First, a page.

FAILURE: FEEL FREE TO HATE THIS EXHIBITION
POOP DECK PROJECT 3
FEBRUARY 14 - MAY 4, 2008
» Download exhibition brochure (pdf 9.1 MB)
Failure is an exhibition that considers the artistic implications of disappointment, rejection, malfunction and breakdown. Sounds implausible, right?
That’s what I would have thought until about a year when I went to visit a friend of mine who is now a professor at Cornell University. Jason called me on my cell phone the morning of my visit, “If you drive to campus directly from the airport, you’ll be able to catch Judith Halberstam’s lecture on failure as a political strategy.” “What? Yeah, sure.” And as I sped through the winding roads of upstate New York, I thought, “Wow, I must be really out of touch.”
Speaking to an eager crowd of philosophically-hip Cornellians, Halberstam presented the notion of failure as a means to affirm marginal voices in our
society, people who missed out on the happy social and economic networks of family and work. But, as I listened to her wrangle a political theory out of the concept failure, a flood of images came to mind suggesting that that failure is a wide current hidden in plain sight at the very center of contemporary American culture.
Like its opposite success, failure runs deeps through the fabric of our society from the “Turn on, tune in, drop out” creed of Timothy Leary, to the aggressive nihilism of the punk rock generation, to the identification with the beautiful loser among skateboard and graffiti generation. It’s seems to be the theme of every other story on Ira Glass’ radio show This American Life and Dave Eggers literary magazine McSweeney’s. American dysfunctionality is the very subject of American’s longest running sitcom, The Simpsons.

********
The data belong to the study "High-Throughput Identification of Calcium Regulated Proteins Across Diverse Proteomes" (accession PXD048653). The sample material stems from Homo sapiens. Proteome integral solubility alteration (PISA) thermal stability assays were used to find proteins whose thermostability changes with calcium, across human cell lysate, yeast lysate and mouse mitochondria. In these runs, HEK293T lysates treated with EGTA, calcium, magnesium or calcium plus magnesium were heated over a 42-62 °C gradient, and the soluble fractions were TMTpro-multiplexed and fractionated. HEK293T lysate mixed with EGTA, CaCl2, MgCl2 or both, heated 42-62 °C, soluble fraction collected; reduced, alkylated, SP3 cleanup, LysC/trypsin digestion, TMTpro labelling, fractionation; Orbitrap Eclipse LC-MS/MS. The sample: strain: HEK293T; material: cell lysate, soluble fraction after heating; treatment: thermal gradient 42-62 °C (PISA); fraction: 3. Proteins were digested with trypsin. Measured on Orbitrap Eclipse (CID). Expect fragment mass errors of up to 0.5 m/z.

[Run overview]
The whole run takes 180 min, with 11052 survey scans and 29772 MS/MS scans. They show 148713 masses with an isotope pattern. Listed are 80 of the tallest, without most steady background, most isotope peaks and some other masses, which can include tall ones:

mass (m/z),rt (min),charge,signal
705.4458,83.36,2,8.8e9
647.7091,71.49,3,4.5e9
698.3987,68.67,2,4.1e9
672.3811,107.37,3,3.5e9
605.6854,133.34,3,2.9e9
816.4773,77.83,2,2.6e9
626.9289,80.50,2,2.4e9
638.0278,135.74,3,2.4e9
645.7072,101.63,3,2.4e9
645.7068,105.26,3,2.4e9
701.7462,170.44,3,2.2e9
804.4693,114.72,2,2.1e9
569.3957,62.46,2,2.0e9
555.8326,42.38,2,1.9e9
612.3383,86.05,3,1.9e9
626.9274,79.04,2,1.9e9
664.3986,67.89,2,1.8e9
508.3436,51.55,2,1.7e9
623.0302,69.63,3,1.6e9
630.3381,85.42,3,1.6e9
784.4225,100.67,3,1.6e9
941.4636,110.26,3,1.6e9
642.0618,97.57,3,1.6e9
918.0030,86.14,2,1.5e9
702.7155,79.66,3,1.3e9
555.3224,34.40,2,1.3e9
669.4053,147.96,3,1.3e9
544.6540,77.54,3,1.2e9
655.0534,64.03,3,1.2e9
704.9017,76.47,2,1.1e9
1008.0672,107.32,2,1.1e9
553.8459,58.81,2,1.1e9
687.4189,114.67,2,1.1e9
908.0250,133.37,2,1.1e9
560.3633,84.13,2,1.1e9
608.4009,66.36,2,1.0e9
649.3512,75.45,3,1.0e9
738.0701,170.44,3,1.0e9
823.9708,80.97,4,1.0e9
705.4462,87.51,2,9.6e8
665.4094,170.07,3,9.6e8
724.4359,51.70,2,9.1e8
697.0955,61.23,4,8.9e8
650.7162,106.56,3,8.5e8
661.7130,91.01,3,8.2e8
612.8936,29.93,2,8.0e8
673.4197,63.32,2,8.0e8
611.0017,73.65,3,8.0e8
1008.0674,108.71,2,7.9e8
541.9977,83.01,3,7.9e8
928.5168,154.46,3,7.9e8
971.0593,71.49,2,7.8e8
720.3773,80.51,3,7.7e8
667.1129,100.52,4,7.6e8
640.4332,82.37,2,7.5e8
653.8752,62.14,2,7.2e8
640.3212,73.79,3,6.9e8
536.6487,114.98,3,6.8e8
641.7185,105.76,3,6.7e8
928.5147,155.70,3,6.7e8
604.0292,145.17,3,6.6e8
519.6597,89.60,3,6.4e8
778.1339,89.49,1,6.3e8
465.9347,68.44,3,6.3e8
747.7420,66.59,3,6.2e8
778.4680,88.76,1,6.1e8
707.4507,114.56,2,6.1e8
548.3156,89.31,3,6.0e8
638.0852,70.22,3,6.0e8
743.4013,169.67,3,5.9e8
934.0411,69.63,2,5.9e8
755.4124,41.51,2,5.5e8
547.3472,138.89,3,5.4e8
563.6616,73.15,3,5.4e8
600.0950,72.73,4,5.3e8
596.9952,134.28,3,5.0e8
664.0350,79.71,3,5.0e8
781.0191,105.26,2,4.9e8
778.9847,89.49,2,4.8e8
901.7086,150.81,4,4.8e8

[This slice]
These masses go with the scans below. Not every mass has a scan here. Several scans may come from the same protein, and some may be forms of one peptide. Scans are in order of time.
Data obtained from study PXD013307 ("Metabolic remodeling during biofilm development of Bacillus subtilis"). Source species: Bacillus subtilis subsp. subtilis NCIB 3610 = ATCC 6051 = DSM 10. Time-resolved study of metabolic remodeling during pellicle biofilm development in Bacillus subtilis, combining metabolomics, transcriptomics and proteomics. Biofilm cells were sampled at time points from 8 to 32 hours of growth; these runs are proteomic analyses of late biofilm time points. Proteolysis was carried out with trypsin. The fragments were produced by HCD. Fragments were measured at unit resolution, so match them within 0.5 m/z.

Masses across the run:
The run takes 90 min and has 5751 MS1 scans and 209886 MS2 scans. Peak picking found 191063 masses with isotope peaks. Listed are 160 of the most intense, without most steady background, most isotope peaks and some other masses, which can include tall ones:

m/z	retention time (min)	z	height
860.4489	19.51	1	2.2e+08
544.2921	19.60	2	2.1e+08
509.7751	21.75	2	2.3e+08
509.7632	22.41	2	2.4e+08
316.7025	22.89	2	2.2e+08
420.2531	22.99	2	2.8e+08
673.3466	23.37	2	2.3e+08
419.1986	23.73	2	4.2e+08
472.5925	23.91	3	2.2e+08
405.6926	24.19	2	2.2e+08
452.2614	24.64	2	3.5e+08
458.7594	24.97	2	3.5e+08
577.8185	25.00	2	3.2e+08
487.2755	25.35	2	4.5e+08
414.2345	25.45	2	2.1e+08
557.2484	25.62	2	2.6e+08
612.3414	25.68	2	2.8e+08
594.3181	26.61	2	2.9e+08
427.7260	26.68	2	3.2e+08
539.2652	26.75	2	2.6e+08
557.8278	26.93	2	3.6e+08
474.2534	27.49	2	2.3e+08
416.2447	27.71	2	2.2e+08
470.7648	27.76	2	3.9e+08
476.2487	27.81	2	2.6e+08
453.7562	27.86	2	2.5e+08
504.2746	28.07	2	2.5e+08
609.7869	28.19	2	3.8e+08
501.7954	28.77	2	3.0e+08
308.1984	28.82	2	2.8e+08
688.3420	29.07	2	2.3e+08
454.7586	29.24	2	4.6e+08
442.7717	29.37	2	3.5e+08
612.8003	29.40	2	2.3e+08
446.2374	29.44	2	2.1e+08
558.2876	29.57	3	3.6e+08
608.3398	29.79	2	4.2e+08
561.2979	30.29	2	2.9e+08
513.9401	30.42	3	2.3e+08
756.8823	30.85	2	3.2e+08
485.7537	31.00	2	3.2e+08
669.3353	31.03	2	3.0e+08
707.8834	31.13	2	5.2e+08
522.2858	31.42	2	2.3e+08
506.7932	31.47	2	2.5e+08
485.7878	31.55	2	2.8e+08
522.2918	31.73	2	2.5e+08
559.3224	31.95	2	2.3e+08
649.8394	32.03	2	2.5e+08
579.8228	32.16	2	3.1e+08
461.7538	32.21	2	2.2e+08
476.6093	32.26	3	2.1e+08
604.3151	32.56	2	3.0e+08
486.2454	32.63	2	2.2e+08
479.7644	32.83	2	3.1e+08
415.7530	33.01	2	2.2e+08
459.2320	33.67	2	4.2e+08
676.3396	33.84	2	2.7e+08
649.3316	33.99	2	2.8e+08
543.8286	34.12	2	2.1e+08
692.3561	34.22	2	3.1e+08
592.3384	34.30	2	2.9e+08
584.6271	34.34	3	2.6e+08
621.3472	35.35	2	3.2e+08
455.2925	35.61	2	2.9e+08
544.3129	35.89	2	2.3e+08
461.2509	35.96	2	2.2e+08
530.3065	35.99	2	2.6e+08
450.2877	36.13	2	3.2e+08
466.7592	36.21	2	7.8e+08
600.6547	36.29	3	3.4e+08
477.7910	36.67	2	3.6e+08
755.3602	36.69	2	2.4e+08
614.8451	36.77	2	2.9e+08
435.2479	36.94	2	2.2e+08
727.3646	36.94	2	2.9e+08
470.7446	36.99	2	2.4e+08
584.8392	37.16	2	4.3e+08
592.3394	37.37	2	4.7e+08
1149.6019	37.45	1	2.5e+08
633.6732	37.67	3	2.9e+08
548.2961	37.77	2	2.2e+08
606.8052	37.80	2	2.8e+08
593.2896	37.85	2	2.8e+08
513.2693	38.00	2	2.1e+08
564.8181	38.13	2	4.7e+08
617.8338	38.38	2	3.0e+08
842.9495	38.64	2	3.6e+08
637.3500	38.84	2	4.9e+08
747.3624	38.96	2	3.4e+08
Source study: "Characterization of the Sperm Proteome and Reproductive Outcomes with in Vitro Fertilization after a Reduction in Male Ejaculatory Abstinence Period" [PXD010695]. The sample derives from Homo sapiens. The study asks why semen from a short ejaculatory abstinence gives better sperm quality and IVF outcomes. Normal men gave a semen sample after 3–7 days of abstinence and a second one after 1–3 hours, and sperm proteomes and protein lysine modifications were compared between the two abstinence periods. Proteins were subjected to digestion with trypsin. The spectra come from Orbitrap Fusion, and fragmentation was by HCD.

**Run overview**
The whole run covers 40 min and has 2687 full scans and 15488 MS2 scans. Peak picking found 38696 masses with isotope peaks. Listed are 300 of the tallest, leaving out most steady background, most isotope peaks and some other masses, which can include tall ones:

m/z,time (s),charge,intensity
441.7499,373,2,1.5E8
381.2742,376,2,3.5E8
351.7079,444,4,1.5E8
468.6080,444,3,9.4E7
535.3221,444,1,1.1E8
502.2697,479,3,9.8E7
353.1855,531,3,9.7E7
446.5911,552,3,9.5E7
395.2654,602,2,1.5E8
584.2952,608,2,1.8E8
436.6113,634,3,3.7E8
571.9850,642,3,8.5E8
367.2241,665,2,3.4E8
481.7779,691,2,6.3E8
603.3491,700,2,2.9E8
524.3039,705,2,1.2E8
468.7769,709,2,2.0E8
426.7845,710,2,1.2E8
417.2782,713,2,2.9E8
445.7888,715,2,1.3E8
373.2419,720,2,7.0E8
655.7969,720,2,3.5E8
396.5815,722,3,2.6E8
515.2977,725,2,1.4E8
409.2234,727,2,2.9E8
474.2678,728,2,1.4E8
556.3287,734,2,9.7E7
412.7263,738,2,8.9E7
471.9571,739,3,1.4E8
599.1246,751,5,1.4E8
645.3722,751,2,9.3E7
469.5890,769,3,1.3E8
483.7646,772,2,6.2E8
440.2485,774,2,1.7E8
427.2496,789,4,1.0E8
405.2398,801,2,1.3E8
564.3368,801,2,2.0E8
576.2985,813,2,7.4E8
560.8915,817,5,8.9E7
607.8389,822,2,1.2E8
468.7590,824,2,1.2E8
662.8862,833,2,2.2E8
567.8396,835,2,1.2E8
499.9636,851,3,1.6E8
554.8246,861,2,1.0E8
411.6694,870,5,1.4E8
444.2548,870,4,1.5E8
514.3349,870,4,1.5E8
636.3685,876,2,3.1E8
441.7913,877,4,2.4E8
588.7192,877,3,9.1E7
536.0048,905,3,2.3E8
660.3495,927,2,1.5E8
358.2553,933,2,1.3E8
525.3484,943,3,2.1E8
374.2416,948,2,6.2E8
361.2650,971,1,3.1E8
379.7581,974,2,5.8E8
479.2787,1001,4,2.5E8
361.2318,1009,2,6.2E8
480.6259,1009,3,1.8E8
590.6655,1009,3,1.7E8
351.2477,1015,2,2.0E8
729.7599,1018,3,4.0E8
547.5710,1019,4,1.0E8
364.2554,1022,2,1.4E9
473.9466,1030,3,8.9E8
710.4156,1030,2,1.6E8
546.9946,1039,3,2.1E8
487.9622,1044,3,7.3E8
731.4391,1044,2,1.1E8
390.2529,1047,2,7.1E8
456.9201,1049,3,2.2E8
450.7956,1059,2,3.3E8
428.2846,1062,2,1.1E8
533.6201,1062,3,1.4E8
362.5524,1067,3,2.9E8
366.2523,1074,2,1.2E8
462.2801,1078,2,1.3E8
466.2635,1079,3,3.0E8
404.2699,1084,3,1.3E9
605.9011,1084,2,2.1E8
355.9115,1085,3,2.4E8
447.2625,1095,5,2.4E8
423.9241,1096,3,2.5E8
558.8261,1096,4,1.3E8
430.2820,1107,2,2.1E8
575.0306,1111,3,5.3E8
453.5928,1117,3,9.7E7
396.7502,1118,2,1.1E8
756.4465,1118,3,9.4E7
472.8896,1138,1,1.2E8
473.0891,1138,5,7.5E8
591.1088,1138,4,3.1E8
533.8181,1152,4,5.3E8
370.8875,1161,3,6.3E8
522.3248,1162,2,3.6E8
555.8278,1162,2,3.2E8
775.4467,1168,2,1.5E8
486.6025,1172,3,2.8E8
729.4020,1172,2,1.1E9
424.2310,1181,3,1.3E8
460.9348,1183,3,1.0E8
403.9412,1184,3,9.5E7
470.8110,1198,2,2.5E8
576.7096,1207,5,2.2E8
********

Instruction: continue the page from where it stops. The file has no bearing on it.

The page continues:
When I shared my academically inspired insights with artist Ethan Janzer, he convinced me that visual artists have a great deal to say about failure, so I asked him to co-curate this exhibition with me. The works we selected for Failure suggest different ways of failing, and by doing so offer a critique of what we are told is right.
- Adam Lerner, Executive Director
Participating artists: Bill Amundson, Stephen Batura, Drew Beckmeyer, Sam Brown, Chris Buzelli, Gemma Correll, Ian Dingman, Kiersten Essenpries, P-Jay Fidler, Nicole Gordon, Pamala Henderson, Bob Jewett, Rusty Jordan, Gary Kachadorian, Mister Koppa, Jeremiah Maddock, Wes Magyar, Butch Mann, Amanda Marie, Max Miceli, Lauri Lynx Murphy, Lori Nelson, Robyn O’Neil, Eric Ottinger, Qi Peng, Mike Perry, Liliana Porter, Julia Pott, Courtney Reagor, Daniel St. George II, Jay Taylor, Mark Todd, Esther Pearl Watson.
Robyn O'Neil, The Edge of the World, 2008
(top image) Liliana Porter, Broken, 2000